Modi seeks to rally public behind India’s currency crackdown

Posted on November 14, 2016

Indian prime minister Narendra Modi sought on Monday to rally public support for his draconian decision to scrap most of the country’s existing banknotes, while the government urged citizens struggling to obtain cash not to panic.

Speaking at large political rally, Mr Modi said his decision to scrap Rs500 and Rs1,000 notes was a decisive blow against hoarders of illicit cash. He urged citizens to withstand their temporary hardships with grace in order to help create a “corruption-free India”.

“Poor people are sleeping peacefully; it is the rich who are running pillar to post to buy sleeping pills,” he told the crowd in Uttar Pradesh, which is heading for critical state legislative assembly elections in the next few months.

“I had no other option to crack down on black money,” Mr Modi said. “I want to assure you that your inconveniences will not go in vain.”

The move — which affects about $223bn worth of notes, nearly 86 per cent of the rupees in circulation — has shaken India’s cash-driven economy, damping retail sales and causing mayhem at banks, where old notes are being exchanged for limited supplies of new currency.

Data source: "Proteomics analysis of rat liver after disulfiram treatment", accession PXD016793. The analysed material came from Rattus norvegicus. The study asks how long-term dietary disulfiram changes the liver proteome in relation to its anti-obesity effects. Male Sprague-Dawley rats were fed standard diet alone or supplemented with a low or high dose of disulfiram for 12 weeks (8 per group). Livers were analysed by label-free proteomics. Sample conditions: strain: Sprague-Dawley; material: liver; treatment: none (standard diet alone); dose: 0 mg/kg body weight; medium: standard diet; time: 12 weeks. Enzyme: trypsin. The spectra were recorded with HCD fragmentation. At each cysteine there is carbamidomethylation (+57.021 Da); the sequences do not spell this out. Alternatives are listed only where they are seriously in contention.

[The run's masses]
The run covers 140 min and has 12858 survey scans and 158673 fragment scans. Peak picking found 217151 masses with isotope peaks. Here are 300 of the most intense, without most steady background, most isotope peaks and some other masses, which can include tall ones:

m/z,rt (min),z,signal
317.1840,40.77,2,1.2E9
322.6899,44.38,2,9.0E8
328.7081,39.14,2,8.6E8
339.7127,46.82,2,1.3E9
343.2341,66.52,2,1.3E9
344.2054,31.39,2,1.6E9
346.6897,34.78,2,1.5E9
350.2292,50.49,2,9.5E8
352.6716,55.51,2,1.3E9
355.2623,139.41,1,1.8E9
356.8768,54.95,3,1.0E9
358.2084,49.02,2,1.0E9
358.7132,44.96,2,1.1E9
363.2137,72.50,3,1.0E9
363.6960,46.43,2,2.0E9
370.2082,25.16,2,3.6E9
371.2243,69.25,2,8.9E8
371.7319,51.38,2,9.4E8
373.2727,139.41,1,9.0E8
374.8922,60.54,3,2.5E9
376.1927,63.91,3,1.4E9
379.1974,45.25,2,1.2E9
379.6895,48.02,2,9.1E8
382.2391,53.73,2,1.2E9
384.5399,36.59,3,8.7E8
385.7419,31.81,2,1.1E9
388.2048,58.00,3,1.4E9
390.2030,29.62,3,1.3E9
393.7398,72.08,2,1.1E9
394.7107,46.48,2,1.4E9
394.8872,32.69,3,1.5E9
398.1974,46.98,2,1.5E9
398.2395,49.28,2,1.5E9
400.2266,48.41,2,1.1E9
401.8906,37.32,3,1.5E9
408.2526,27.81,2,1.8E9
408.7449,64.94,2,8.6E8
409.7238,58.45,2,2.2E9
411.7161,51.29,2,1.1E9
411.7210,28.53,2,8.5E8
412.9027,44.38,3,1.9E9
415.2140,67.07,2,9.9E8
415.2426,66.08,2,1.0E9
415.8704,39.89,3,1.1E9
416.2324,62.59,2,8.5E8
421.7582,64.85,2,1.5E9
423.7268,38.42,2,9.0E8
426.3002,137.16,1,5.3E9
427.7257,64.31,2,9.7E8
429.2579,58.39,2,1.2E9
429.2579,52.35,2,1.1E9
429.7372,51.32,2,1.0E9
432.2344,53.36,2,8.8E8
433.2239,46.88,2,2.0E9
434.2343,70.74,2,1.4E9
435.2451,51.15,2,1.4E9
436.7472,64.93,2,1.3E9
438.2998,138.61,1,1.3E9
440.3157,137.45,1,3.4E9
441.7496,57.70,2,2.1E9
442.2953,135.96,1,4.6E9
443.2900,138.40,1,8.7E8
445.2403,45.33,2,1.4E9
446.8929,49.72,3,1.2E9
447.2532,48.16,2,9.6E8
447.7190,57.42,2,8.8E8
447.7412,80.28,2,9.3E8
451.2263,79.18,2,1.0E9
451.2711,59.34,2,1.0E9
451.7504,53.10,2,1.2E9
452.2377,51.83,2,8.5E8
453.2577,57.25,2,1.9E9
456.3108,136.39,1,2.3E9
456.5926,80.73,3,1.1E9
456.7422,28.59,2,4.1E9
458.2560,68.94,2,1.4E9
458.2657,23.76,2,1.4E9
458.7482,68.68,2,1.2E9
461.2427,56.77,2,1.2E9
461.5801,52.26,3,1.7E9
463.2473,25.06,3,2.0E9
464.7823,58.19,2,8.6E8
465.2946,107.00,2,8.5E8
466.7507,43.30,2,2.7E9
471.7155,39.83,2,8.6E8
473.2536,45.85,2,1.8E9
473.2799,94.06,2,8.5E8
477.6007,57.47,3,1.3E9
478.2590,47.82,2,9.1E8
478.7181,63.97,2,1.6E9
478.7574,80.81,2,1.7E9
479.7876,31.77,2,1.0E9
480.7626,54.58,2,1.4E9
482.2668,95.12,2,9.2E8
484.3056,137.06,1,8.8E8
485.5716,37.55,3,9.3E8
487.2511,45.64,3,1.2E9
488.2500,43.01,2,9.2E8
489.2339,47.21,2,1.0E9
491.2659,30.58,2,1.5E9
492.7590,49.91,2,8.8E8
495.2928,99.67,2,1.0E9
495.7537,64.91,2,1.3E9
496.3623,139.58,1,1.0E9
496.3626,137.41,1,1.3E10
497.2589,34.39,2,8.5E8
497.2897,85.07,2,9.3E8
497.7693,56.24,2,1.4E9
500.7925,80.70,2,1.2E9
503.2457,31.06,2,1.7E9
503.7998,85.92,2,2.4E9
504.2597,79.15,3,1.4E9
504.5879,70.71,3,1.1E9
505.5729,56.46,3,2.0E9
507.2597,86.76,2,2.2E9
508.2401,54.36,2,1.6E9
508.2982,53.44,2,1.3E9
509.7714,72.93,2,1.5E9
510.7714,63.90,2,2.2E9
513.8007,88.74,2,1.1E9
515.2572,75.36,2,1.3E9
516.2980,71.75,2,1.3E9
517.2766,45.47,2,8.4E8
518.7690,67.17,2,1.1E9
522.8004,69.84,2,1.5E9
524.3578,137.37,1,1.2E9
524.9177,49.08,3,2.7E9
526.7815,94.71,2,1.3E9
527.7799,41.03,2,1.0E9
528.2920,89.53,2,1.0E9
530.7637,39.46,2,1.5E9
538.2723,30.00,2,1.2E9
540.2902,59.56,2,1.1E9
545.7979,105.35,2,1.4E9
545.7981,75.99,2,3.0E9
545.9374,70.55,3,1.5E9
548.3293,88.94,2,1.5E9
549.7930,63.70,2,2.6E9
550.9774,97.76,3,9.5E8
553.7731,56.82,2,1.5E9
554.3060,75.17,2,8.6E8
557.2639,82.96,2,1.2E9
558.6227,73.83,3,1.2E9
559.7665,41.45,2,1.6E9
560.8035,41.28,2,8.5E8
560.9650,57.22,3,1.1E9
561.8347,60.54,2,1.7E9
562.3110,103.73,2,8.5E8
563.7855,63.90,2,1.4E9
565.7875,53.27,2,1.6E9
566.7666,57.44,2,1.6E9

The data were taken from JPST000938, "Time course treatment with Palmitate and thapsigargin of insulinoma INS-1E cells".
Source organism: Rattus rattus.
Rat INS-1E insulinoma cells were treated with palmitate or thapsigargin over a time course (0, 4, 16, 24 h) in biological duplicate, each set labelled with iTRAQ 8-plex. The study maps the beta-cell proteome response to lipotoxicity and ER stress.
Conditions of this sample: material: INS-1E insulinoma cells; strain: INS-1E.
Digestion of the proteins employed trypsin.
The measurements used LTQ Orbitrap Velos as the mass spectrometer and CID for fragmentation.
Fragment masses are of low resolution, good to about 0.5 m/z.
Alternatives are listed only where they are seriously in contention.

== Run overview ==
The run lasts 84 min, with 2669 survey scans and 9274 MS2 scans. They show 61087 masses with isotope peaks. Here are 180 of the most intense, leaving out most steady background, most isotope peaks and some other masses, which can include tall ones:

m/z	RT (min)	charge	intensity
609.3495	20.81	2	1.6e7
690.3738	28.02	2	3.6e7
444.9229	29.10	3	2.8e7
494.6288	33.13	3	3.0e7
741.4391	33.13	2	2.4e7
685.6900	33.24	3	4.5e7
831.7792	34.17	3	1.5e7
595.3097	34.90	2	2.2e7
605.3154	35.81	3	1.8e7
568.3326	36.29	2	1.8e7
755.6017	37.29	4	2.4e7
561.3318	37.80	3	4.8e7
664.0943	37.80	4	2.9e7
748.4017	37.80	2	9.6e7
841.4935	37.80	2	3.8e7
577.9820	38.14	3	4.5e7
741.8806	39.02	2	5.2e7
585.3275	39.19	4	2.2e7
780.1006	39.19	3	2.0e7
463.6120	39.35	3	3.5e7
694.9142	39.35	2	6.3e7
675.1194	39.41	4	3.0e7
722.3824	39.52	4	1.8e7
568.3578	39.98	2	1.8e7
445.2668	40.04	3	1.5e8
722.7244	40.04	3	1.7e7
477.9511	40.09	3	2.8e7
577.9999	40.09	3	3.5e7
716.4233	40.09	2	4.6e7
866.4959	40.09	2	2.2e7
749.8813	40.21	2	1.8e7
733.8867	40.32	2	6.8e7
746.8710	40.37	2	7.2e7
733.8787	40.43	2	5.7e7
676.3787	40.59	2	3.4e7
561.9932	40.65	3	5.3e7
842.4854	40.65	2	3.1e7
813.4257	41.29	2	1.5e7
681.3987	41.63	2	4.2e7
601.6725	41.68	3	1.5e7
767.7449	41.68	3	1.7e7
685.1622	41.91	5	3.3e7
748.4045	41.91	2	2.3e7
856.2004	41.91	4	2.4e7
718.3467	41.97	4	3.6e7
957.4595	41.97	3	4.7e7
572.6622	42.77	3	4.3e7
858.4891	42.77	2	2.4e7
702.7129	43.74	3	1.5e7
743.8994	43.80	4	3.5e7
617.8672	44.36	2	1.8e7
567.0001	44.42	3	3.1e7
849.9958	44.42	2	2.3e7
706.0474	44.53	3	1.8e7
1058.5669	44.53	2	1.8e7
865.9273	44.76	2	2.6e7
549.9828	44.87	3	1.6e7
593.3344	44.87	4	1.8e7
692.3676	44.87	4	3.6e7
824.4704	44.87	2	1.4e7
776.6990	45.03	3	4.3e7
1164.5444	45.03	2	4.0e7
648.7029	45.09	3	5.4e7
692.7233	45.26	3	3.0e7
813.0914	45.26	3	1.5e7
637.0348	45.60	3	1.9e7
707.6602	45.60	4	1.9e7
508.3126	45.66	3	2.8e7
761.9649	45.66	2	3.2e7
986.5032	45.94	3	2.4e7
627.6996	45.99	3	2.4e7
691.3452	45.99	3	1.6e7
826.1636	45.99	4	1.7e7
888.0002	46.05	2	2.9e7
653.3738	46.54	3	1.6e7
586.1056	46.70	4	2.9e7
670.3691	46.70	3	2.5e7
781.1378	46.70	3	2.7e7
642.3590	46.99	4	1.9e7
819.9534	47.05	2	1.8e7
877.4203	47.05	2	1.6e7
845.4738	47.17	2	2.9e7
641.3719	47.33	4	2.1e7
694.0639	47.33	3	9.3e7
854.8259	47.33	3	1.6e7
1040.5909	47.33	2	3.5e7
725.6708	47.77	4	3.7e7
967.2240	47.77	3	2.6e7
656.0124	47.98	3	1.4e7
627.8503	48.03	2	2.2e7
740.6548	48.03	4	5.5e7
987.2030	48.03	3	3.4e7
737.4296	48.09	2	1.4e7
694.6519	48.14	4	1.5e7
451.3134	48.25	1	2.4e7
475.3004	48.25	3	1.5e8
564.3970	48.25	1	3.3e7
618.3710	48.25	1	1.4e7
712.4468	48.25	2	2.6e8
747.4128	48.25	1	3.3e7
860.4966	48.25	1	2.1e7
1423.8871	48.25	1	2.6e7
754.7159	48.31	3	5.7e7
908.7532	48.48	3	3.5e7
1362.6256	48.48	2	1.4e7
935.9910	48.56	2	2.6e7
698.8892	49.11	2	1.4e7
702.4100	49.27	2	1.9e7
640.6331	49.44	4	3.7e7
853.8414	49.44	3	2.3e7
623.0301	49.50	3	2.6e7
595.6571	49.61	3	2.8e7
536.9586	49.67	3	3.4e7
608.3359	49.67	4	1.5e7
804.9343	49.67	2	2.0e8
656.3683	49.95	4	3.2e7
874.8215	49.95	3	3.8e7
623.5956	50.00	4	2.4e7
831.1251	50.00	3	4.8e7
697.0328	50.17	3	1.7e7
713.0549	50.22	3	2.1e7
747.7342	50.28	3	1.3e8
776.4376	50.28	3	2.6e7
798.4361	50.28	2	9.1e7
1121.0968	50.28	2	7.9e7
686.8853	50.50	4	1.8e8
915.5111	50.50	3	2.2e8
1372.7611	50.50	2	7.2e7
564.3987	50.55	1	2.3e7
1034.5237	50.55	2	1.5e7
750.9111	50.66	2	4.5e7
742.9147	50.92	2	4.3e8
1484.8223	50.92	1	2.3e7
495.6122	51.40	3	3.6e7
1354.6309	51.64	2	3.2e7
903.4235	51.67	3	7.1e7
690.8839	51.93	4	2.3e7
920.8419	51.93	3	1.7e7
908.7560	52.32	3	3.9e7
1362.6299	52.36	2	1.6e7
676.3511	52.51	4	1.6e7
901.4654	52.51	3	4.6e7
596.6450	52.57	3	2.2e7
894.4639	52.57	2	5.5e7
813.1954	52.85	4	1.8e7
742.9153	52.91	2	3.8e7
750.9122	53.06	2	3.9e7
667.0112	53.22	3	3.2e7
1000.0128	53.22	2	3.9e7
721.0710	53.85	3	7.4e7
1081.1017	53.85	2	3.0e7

Opposition parties have fiercely criticised Mr Modi’s administration for the difficulties facing the public, with long queues forming at banks and automated teller machines, and some people camping out overnight near cashpoints hoping to secure money once they are refilled.

The government has called for calm amid major bottlenecks that have impeded its effort to distribute the new currency rapidly.

The new banknotes are slightly smaller in size than the old notes and the nation’s roughly 200,000 ATMs need replacement parts in order to handle them. The government set up a task force on Monday to supervise the process of recalibrating the machines.

“Enough cash is available and there is absolutely no reason for the public to feel any kind of panic,” Shaktikanta Das, secretary of economic affairs in the finance ministry, told reporters on Monday. “In the days to come, the supply of money through various channels will be improved.”

New Delhi has extended the period during which old notes can be used at petrol stations, government hospitals and to pay taxes and utility bills until November 24. Limits on withdrawals from banks or ATMs have also been raised slightly.

But Mr Modi’s surprise move — which came at the peak of India’s wedding season, normally a period of frenetic spending — is seen as a major blow to consumption, which has been a primary driver of the country’s economic growth.

Sales of consumer durables, for example, grew 17 per cent year on year in September and 7.6 per cent in the first half of the current financial year, according to recent data. But consumption, along with the property and construction sectors, are expected to be major casualties of the squeeze on cash.

“It’s clearly going to be a big impact in the short term, and it’s going to be particularly big in the property market,” said Chris Wood, managing director and equity strategist at CLSA. “The key question is how long does it last, and that’s going to be very much caught up in the technical issue of can they replace this currency quickly.”

He added: “If it’s just a two week glitch, it’s not a disaster. But if it’s a two-month glitch, it is.”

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